• Zack | August 3, 2012 9:50 AM

    We got "the greatest movie of the decade" two years in? The next eight years are gonna SUCK.

  • Miguel | August 3, 2012 9:45 AM

    someone was too stupid to understand the greatest movie of the decade

  • Mick | August 2, 2012 12:25 PM

    @jerry, Ask yourself what is more likely; that the multi-million dollar blockbuster, years in the making, flunked out the sound-quality, or that the tin-pot theatre you went to had a lousy sound system?

  • joe lannen | August 2, 2012 6:13 AM

    Sorry you didn't care for it, but hey...does that really mean you should call others "zero", simply because they enjoyed it more than you did? I certainly didn't notice any sound issues, and like the reviewer for The Playlist, I thoroughly enjoyed the film, as did others.

    While you have every right to your opinion about the film, your idea of people liking this film being "zeros," is simply disgusting.

  • Lonster | July 24, 2012 2:16 AMReply

    Amazing movie, indeed, and I agree with every word of this review! I knew this film would be good, but it actually exceeded my expectations. Unlike a lot of superhero movies, the story is very deep and truly relevant/reflective of what our world has come to (Nolan says this was a coincidence and not a commentary, however). As fun as Tim Burton's Batman movies were, and as cool as Michael Keaton was as Bruce Wayne (and Val Kilmer did a good job, as well), Nolan's movies and Christian Bale's acting take the Bruce Wayne character to a whole new level, and, as has been pointed out, make the movies about HIM and his trials---not about the criminals. Every performance in this movie was done so well, in addition to Bale's. I'm sorry to see Nolan's franchise end, but he sure did end it well.

  • Bakunin | July 23, 2012 10:21 PMReply

    It's ridiculous to claim TDKR is a "cultural triumph," the reviewer read way too much into the images Nolan uses. The film has nothing to say about what's happening today in the world, it simply uses certain imagery out of convenience for the film's bare bones plot.

  • Neil McGonigle | July 27, 2012 2:29 PM

    I disagree, I didn't have any expectations when going to see this movie, the scene in the stock market undoubtedly one of many, had a message regarding our current society... and yes I know this was from a big budget hollywood film... a bit like the idea of Bruce Wayne, in this movie, methinks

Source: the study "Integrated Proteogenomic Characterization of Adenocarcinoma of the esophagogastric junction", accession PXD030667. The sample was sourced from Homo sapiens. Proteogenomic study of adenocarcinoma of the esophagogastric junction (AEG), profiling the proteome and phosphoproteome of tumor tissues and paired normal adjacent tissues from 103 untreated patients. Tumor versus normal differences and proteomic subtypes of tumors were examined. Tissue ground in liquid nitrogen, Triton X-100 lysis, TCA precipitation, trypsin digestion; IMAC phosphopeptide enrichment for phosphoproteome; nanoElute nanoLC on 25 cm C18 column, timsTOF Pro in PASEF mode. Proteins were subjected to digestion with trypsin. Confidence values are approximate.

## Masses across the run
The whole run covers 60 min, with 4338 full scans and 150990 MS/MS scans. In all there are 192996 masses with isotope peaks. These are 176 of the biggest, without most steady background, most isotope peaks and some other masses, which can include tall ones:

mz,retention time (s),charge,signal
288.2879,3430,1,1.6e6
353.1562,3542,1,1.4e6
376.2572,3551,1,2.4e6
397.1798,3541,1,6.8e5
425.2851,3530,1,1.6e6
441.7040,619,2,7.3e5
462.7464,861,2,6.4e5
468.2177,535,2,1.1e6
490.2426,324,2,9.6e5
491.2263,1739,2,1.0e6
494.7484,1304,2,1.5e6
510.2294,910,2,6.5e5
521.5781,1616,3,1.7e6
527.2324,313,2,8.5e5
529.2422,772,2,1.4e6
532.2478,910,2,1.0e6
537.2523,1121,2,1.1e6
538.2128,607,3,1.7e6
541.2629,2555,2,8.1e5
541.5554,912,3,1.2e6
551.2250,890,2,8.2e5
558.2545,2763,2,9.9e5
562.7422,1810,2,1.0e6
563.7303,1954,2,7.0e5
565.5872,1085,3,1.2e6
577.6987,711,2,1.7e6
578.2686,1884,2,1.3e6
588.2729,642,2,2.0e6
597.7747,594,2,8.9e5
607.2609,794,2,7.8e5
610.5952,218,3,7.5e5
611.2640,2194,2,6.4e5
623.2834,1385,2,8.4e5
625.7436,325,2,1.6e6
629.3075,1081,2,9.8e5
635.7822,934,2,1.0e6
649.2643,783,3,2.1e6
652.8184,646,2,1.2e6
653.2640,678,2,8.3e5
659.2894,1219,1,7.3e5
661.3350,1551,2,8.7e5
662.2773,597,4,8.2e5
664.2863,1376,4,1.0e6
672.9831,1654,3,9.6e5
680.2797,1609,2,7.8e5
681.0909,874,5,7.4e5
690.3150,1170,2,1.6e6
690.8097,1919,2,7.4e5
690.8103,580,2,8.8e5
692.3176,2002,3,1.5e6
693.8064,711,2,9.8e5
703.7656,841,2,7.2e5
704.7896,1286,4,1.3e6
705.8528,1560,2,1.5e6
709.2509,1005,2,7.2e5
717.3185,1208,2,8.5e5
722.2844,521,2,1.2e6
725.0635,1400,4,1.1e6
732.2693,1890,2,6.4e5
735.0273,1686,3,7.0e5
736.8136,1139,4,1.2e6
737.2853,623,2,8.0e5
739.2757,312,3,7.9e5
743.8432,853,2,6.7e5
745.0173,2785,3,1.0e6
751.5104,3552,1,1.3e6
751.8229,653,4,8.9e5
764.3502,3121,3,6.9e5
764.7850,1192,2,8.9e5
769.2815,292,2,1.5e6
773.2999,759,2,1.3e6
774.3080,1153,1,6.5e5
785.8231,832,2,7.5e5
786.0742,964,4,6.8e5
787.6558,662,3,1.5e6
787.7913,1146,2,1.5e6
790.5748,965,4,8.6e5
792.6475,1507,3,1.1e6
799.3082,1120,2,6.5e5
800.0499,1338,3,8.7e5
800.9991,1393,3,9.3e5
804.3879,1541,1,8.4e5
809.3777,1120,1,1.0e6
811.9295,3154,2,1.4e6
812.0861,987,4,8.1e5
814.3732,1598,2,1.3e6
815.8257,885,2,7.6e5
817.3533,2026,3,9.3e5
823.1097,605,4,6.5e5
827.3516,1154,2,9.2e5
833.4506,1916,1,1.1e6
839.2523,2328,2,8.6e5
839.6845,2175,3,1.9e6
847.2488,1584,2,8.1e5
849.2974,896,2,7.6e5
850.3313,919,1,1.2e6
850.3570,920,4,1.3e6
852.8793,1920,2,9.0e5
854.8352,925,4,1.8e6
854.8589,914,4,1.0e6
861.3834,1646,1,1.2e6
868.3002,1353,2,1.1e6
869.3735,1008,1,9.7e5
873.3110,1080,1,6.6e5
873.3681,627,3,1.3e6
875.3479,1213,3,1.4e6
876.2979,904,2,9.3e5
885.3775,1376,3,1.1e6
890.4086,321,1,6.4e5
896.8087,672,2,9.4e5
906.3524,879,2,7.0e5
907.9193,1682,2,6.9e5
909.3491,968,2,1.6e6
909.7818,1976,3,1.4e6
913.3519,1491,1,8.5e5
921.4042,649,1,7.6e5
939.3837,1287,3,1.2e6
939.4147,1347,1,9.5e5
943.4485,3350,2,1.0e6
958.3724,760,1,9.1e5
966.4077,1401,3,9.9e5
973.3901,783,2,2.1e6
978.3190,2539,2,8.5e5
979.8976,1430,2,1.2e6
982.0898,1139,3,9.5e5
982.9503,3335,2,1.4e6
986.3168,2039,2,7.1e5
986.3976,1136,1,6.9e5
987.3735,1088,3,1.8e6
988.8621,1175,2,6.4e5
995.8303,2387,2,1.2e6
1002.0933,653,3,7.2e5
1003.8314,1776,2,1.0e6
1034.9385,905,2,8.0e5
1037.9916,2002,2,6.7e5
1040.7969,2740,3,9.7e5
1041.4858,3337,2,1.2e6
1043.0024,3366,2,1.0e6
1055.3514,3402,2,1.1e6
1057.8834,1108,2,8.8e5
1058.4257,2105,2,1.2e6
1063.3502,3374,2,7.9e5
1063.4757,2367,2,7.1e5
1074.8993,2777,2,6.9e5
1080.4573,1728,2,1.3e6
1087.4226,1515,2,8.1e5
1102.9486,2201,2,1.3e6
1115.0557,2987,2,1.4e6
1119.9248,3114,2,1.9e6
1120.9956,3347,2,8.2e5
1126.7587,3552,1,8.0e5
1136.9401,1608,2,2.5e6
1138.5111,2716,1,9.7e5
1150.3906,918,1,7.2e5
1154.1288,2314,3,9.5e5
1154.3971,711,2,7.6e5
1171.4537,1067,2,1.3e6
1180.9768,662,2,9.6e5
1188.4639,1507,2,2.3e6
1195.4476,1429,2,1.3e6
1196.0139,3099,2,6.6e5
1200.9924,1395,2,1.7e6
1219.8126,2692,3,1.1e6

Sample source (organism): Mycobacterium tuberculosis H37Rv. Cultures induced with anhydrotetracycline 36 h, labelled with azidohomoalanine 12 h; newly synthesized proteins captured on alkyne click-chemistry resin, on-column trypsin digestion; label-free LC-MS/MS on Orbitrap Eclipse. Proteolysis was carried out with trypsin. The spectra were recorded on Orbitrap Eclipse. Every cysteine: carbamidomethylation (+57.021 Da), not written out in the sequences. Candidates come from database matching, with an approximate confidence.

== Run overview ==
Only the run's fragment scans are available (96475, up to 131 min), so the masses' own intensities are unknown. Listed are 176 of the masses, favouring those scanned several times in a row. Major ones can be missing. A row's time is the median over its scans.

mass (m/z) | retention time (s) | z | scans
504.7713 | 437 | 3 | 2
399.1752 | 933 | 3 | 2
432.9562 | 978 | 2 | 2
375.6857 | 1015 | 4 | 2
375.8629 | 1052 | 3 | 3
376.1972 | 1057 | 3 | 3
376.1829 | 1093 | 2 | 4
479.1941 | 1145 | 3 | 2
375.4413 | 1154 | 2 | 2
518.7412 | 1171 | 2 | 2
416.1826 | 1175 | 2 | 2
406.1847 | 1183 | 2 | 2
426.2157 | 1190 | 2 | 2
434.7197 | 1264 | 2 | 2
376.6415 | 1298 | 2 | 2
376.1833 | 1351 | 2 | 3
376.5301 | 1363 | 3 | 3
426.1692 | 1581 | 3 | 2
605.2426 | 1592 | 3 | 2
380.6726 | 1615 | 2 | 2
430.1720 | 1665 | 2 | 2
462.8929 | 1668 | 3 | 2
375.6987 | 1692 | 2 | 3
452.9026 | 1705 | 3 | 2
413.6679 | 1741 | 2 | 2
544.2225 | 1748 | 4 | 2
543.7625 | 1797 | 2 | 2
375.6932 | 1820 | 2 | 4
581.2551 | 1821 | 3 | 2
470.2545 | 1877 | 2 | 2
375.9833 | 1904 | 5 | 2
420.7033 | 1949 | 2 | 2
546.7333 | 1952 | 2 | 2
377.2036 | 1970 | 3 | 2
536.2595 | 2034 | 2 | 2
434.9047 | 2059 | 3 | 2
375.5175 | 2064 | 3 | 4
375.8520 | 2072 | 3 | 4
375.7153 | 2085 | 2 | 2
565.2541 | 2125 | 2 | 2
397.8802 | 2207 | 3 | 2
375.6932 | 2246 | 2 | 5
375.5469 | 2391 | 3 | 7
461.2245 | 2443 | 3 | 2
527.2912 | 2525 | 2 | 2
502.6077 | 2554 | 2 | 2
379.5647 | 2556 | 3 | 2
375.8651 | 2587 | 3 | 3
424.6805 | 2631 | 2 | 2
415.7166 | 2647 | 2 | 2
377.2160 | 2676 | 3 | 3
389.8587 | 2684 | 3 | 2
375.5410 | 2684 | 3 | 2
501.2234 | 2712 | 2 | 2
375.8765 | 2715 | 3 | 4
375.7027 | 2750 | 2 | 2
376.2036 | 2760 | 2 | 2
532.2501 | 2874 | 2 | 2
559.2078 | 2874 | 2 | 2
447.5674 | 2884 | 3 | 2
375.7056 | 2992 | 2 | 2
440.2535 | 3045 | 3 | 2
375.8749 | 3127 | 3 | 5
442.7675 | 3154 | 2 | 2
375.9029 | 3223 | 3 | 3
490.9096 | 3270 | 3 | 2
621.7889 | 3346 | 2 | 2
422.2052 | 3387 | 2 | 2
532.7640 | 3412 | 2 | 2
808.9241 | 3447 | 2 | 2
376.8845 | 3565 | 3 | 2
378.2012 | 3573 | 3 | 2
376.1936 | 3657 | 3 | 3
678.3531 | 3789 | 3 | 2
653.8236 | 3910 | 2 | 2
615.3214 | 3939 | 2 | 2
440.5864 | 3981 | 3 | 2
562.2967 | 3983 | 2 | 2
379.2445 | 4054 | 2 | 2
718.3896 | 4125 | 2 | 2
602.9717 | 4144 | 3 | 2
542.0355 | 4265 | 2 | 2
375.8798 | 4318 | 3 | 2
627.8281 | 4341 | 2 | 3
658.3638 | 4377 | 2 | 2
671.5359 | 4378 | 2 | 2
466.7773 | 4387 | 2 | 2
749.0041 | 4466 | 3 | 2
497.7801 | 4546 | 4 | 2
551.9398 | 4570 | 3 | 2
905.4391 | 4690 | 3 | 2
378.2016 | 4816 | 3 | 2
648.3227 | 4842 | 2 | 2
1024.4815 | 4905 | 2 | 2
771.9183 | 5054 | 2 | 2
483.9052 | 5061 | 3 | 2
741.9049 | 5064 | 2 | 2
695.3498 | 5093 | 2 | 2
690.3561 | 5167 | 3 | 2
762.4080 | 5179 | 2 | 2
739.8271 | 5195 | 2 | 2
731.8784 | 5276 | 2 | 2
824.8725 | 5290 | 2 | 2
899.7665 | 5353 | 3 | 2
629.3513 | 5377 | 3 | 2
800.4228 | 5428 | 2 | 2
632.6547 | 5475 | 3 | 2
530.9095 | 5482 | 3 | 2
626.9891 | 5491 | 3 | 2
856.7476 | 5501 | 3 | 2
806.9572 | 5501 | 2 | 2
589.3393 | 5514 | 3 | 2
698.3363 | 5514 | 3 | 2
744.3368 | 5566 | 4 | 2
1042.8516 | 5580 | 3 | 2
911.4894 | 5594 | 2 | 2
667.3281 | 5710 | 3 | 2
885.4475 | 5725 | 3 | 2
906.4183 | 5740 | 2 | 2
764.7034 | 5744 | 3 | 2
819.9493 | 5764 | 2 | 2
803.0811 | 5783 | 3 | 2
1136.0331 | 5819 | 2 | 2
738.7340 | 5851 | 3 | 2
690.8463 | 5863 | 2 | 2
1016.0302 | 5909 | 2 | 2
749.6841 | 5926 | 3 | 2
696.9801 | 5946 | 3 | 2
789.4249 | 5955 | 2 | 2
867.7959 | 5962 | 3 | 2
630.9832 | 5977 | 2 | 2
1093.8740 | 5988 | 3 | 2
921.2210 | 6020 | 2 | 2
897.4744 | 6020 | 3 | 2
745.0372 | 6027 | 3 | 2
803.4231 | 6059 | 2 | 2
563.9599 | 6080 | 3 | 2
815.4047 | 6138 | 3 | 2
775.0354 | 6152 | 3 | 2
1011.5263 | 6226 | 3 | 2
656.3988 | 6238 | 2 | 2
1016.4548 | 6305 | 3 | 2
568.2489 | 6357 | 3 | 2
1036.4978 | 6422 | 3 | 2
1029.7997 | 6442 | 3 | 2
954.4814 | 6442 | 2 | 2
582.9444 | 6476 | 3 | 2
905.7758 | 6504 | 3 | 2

• Anthony | July 22, 2012 11:08 PMReply

    Positive comments for a review for The Dark Knight Rises?? :D :D

    Oh. I see. The review is positive. Now I get it. ;)

  • Glenn | July 20, 2012 4:13 PMReply

    A very solid review. I just wanted to warn those reading this "spoiler-free" review of the HUGE spoilers in one of the Thursday morning comments.

  • KT | July 20, 2012 4:09 PMReply

    It had its high points but overall this movie was a mess. When Nolan tries to do too much, it shows:

    7.5/10.

  • Abe | July 20, 2012 10:35 AMReply

    I say, over-advertising ruined this film. As a trilogy, it still is great, but as a single movie, I'm disappointed by it. Fortunately, Anne Hathaway isn't as bad as I thought, Bane's new voice is amazing, and the Michael Caine is great as always. But other than that, it's totally predictable. And I don't know is it just because of my Int'l Relations background, but one word comes to my mind in the middle of the movie: IRAN.

  • gilles | July 20, 2012 8:52 AMReply

    Just saw the movie and I was utterly impressed. Unbelievable.

    But... What I'm wondering very much is; What is Nolan going to do now? After three insanely big franchise films and a very personal dream project. 4 films of an unbelievable gigantic scale.
    What's next? What now?

  • rain | July 20, 2012 4:51 AMReply

    It's interesting to see the fanboys and critics in a pissing contest.

  • Clyde | July 19, 2012 8:37 AMReply

    Selina Kyle kills Bane, who cripples Batman half way through, but Batman retrains, comes back blah blah obvious blah, then appears to have died but is living with catwoman in Italy while Robin inherits batcave.

  • Laura | July 18, 2012 5:37 PMReply

    great review

  • Moon Knight | July 17, 2012 6:49 PMReply

    Second half of this video has preparations for Batman movie premiere in London. Check out the giant mask on Leicester square and a flaming bat http://www.youtube.com/watch?v=8ajaPp3jQf8

  • e | July 17, 2012 4:47 PMReply

    move your stupid "share" strip.

  • Oogle monster | July 16, 2012 10:47 PMReply

    How is Cottillard?

  • Roderick T. Long | July 16, 2012 8:02 PMReply

    The Joker is not an "anarchist." Unless I missed the part where he advocated a peaceful, non-hierarchical society based on voluntary association and the absence of coercive authority.

  • Neil McGonigle | July 27, 2012 2:31 PM

    there are many forms of anarchism, not all taoist

  • Travis | July 16, 2012 5:54 PMReply

    He did spoil something, but you really have to know what is going to happen. "Nolan will satisfy fans of canon with the conclusion of a storyline well familiar to many?" (paraphrased) I think we can figure out what that means................CR-ACKKKKKKKK!

  • R. McMillen | July 16, 2012 5:09 PMReply

    We have waited long enough.... the fire finally rises, but so does the question: http://voices.yahoo.com/the-dark-knight-rises-but-will-he-fall-11555052.html?cat=9

  • Rohan | July 16, 2012 2:43 PMReply